It’s Not Just Sadness

Kylie Gordon, Contributor

FHS Guidance counselors Mrs. Heather Harris and Mrs. Johanna Scott say depression is the most common issue brought to their attention. Scott describes this disorder as “an intense sadness or lack of enjoyment in anything like sports or hanging out with friends.” She added, “Depression is different for everyone; some people actually seem depressed, some people don’t care about the things they did before, some people sleep a lot, everybody’s a little bit different.” A frequent question asked is ‘What does my friend want from me? What do I say to them?,’ Scott recommends, “Tell them you care about them and that you will aid them in getting some help.” Although it’s tempting to do so, pressing for information and making them spill their feelings will not make them feel better. Listening is better medicine than advice.
Living with depression may be hard, but being friends with someone with depression is no easy feat. Being supportative and not overwhelmed with their conditon can be exhausting. A friend who is going through this and wishes to remain anonymous to protect her friend’s privacy recommend to not “remove yourself from them just because you’re feeling drained. They need you. However, you shouldn’t completely deprive yourself of care. Take some time to do self-care and try your best to stick by them. Ask them periodically if they’re ok- don’t pry. My friend sometimes wants to be alone, sometimes she wants to talk. I just try to listen to what she wants as best I can.”
Everyone has days where they feel sad, anxious, guilty, hopeless or tired- but when these feelings become cosistently frequently, the posibility is that the person is suffering from clincal depression. Described as “a never-ending turmoil of negative emotions that imitate being stuck in the depths of the ocean, fighting an invisible enemy, or being encased in a tornado.” American author Mary Roach says, “I don’t fear death so much as I fear its prologues: loneliness, decrepitude, pain, debilitation, depression, senility. After a few years of those… death presents like a holiday at the beach.”
When asked to describe depression, sophomore Cheyenne Erris says its “not having motivation. Freshman Shelby Rochez says it can mean “not being content with yourself” or “extreme sadness” according to sophomore Joe Tucker.
About nine out of ten of the students interviewed said that they knew someone who is or has been depressed. Freshman Catherine Harris says, “I wouldn’t be surprised if half the school had it; it’s just so common.” None of these students say that their loved ones have gotten help. Because the condition is internal, many people don’t know that someone is affected.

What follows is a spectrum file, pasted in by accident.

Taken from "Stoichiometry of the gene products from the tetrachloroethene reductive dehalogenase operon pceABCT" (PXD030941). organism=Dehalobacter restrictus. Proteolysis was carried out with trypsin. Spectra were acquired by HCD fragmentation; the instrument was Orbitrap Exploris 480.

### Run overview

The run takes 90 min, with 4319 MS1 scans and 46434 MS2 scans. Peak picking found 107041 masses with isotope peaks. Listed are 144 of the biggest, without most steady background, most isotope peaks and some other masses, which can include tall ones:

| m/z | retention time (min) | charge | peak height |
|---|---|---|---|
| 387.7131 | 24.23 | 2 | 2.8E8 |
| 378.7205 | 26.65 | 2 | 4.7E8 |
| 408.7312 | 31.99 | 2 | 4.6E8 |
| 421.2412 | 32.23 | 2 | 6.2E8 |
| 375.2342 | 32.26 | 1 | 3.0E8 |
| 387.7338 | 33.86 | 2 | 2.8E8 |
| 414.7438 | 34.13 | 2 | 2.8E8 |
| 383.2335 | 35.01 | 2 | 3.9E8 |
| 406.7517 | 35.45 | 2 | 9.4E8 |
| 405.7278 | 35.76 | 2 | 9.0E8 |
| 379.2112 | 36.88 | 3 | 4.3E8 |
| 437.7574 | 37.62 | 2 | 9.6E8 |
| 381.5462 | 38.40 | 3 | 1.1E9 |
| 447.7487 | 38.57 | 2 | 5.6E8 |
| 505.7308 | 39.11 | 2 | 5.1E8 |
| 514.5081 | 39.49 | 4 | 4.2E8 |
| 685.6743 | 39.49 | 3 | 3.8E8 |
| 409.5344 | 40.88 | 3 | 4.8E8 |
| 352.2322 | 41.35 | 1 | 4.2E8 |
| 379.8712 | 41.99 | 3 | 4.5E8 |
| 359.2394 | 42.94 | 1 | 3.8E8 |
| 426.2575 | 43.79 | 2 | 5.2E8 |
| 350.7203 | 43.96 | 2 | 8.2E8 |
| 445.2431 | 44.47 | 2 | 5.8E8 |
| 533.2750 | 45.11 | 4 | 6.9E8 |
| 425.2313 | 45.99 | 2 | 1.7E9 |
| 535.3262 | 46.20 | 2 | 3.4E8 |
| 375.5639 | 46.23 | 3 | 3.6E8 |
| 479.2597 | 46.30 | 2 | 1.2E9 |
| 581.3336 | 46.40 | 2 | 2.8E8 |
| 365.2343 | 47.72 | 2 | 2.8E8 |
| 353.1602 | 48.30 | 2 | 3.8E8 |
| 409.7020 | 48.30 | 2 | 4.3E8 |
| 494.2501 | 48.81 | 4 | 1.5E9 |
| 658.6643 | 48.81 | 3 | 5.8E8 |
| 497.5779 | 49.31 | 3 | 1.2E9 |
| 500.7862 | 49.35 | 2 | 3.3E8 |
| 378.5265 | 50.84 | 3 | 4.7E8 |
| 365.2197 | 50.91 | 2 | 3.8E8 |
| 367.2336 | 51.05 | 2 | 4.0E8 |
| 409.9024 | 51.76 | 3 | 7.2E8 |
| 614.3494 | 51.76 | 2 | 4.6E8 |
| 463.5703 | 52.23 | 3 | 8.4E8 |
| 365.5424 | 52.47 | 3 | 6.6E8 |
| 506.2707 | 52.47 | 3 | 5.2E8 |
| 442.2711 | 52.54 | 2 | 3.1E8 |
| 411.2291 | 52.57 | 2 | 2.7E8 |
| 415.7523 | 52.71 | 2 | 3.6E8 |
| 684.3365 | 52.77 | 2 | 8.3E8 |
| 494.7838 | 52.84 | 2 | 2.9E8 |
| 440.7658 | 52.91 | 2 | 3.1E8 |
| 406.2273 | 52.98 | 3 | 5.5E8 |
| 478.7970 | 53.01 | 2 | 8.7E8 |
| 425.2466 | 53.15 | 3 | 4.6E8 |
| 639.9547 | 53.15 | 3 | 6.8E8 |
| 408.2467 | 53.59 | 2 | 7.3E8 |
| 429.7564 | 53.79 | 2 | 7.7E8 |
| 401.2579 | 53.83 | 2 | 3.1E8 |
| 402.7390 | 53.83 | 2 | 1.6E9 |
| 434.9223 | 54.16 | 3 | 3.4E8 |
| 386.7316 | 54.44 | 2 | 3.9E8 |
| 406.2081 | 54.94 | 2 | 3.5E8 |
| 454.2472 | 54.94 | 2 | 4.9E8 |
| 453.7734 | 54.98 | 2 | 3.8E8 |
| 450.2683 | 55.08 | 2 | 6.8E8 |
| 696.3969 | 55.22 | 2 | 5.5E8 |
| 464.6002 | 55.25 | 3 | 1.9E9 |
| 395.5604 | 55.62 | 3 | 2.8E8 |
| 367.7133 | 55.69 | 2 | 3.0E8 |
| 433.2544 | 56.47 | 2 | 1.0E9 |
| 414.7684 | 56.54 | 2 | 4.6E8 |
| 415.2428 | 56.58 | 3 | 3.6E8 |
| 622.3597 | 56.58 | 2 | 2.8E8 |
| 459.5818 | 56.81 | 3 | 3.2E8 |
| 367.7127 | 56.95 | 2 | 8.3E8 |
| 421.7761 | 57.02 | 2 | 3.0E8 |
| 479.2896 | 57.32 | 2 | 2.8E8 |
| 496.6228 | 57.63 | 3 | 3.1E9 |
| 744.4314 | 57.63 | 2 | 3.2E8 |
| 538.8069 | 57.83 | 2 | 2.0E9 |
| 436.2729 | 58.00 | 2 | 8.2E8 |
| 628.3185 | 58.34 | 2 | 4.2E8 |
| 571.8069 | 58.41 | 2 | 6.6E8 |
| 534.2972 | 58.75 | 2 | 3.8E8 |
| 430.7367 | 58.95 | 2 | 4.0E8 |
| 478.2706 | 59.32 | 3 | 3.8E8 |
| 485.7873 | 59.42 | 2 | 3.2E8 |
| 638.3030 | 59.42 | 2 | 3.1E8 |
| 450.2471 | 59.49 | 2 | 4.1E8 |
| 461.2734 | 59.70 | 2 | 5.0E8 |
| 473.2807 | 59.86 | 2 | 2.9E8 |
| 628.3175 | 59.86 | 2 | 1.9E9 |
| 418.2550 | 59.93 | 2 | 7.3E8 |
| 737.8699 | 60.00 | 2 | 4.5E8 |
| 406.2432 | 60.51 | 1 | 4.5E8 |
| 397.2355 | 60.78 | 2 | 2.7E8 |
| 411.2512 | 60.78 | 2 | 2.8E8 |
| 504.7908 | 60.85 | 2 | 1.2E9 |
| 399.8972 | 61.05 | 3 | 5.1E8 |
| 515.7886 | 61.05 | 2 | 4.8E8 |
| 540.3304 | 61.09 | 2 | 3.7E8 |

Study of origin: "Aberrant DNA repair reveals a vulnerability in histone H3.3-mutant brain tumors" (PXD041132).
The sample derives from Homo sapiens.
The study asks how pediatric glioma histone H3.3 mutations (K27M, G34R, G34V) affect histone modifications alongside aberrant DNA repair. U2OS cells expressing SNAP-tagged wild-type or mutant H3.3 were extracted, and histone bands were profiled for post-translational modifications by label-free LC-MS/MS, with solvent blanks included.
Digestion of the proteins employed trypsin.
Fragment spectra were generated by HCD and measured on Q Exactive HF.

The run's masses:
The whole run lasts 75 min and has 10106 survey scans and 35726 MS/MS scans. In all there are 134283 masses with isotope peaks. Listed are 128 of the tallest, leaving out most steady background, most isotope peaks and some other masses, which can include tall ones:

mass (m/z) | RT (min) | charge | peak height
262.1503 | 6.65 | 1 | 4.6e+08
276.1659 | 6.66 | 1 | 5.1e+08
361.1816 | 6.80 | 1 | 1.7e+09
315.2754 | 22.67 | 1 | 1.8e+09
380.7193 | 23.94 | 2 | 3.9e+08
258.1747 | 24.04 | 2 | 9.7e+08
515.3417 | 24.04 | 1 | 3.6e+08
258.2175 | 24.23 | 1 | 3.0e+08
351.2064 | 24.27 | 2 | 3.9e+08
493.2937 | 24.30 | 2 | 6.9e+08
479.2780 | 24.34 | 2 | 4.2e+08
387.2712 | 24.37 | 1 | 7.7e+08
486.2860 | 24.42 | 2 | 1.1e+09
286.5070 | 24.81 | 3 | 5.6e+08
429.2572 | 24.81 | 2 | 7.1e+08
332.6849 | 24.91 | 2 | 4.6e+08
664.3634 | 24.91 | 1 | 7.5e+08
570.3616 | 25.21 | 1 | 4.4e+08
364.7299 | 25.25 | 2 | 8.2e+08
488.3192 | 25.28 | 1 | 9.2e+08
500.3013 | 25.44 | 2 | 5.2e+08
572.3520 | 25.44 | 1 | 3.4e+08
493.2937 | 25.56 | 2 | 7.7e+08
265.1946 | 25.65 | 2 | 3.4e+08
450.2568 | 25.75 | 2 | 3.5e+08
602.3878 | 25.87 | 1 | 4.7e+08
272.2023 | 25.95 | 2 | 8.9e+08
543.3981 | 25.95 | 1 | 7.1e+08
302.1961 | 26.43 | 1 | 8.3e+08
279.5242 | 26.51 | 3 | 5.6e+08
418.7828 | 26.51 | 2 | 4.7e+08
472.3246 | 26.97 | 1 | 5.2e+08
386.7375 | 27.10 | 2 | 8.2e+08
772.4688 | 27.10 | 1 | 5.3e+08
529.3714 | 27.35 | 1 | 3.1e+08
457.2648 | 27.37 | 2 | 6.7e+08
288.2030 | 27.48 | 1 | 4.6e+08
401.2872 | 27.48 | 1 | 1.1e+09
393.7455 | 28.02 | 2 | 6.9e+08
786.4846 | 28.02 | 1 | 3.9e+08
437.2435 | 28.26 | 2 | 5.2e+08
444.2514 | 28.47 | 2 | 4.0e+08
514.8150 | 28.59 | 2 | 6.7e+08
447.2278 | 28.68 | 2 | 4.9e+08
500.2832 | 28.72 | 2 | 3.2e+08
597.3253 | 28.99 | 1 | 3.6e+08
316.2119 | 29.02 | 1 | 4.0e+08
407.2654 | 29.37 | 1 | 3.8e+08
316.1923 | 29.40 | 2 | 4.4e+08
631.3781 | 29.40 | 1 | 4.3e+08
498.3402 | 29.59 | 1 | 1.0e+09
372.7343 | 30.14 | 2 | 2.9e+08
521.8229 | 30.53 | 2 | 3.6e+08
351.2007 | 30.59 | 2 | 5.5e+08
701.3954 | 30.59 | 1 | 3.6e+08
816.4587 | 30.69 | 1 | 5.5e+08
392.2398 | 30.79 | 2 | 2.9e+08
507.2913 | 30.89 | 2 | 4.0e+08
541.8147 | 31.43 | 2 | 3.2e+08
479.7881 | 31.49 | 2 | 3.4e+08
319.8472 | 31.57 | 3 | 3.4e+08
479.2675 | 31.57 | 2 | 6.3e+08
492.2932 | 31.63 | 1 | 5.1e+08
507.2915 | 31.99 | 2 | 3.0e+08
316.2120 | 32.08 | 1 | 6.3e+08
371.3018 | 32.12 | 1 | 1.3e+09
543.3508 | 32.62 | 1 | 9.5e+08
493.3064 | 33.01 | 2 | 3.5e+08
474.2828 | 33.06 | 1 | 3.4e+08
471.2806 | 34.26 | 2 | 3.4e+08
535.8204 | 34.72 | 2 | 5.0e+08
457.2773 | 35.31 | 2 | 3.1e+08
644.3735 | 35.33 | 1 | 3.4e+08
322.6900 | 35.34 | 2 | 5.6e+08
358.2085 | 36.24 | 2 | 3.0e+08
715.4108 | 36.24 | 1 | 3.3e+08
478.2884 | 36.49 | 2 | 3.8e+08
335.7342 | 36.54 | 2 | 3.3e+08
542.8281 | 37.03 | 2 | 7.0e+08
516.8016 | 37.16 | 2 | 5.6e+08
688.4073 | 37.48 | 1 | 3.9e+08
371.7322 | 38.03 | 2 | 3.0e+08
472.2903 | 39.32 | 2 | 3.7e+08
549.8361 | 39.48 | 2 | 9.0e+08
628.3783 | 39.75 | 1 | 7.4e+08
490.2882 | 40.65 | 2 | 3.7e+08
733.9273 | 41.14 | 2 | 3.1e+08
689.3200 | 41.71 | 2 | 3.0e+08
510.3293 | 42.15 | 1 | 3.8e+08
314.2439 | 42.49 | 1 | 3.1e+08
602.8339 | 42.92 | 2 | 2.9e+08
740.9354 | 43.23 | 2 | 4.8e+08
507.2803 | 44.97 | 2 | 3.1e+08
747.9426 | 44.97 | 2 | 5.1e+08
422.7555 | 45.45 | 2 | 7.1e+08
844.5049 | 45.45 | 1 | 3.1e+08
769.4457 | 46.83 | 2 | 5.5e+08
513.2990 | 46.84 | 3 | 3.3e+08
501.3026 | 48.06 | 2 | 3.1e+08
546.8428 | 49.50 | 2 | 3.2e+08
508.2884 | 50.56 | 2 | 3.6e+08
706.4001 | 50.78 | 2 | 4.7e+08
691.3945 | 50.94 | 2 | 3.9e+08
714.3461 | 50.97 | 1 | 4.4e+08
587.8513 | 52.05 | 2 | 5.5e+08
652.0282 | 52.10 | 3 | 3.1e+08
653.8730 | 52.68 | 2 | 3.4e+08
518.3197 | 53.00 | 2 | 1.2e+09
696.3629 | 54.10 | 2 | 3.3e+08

Studies show that depression, although it affects physical health as well, tortures the mind. Signs of depression are easy to miss. A student that wishes to remain anonymous says, “Lots of times, people with depression don’t want their illness to be a big deal, so they make their friends promise to keep it a secret.” She recommends getting outside help if the person could possibly be putting herself in harm’s way.
Another anonomys suffer shared, “Depression is invisible ink; sometimes you can see it’s there, but other times it is what it’s supposed to be… invisible. It leaves marks sometimes and isn’t exactly erasable or irreversible; you have to acknowledge it’s there and try to decipher the message.” When asked what she wants when she is depressed, she said, “Sometimes it’s nice when they listen and aren’t going ‘just be happy’ like.” Although there are different types of depression, she feels the most prominent feelings for her are “loneliness, anger, and self-loathing.” Recently she started talking with guidance counselor Julie Kirk, and reports that she’s “been doing better. I’m glad she intervened with my life, gave me a slightly better perspective, and showed me everything good. I hardly ever get sad anymore and when I do, I rarely wish harm on myself as I would have a month ago. Getting help was a good decision, and I encourage others to do so too before it’s too late.”
If you or a loved one needs help, call or text these numbers:
Hopeline: 1-800-784-2433 (Call for help with addiction, mental health, relationships, self-esteem and self-care, faith, parental issues, loneliness, anger, abuse, etc.)
Suicide Hotline: 1-800-273-8255
Counselor’s Office: 540-422-7307 (or talk to them in person)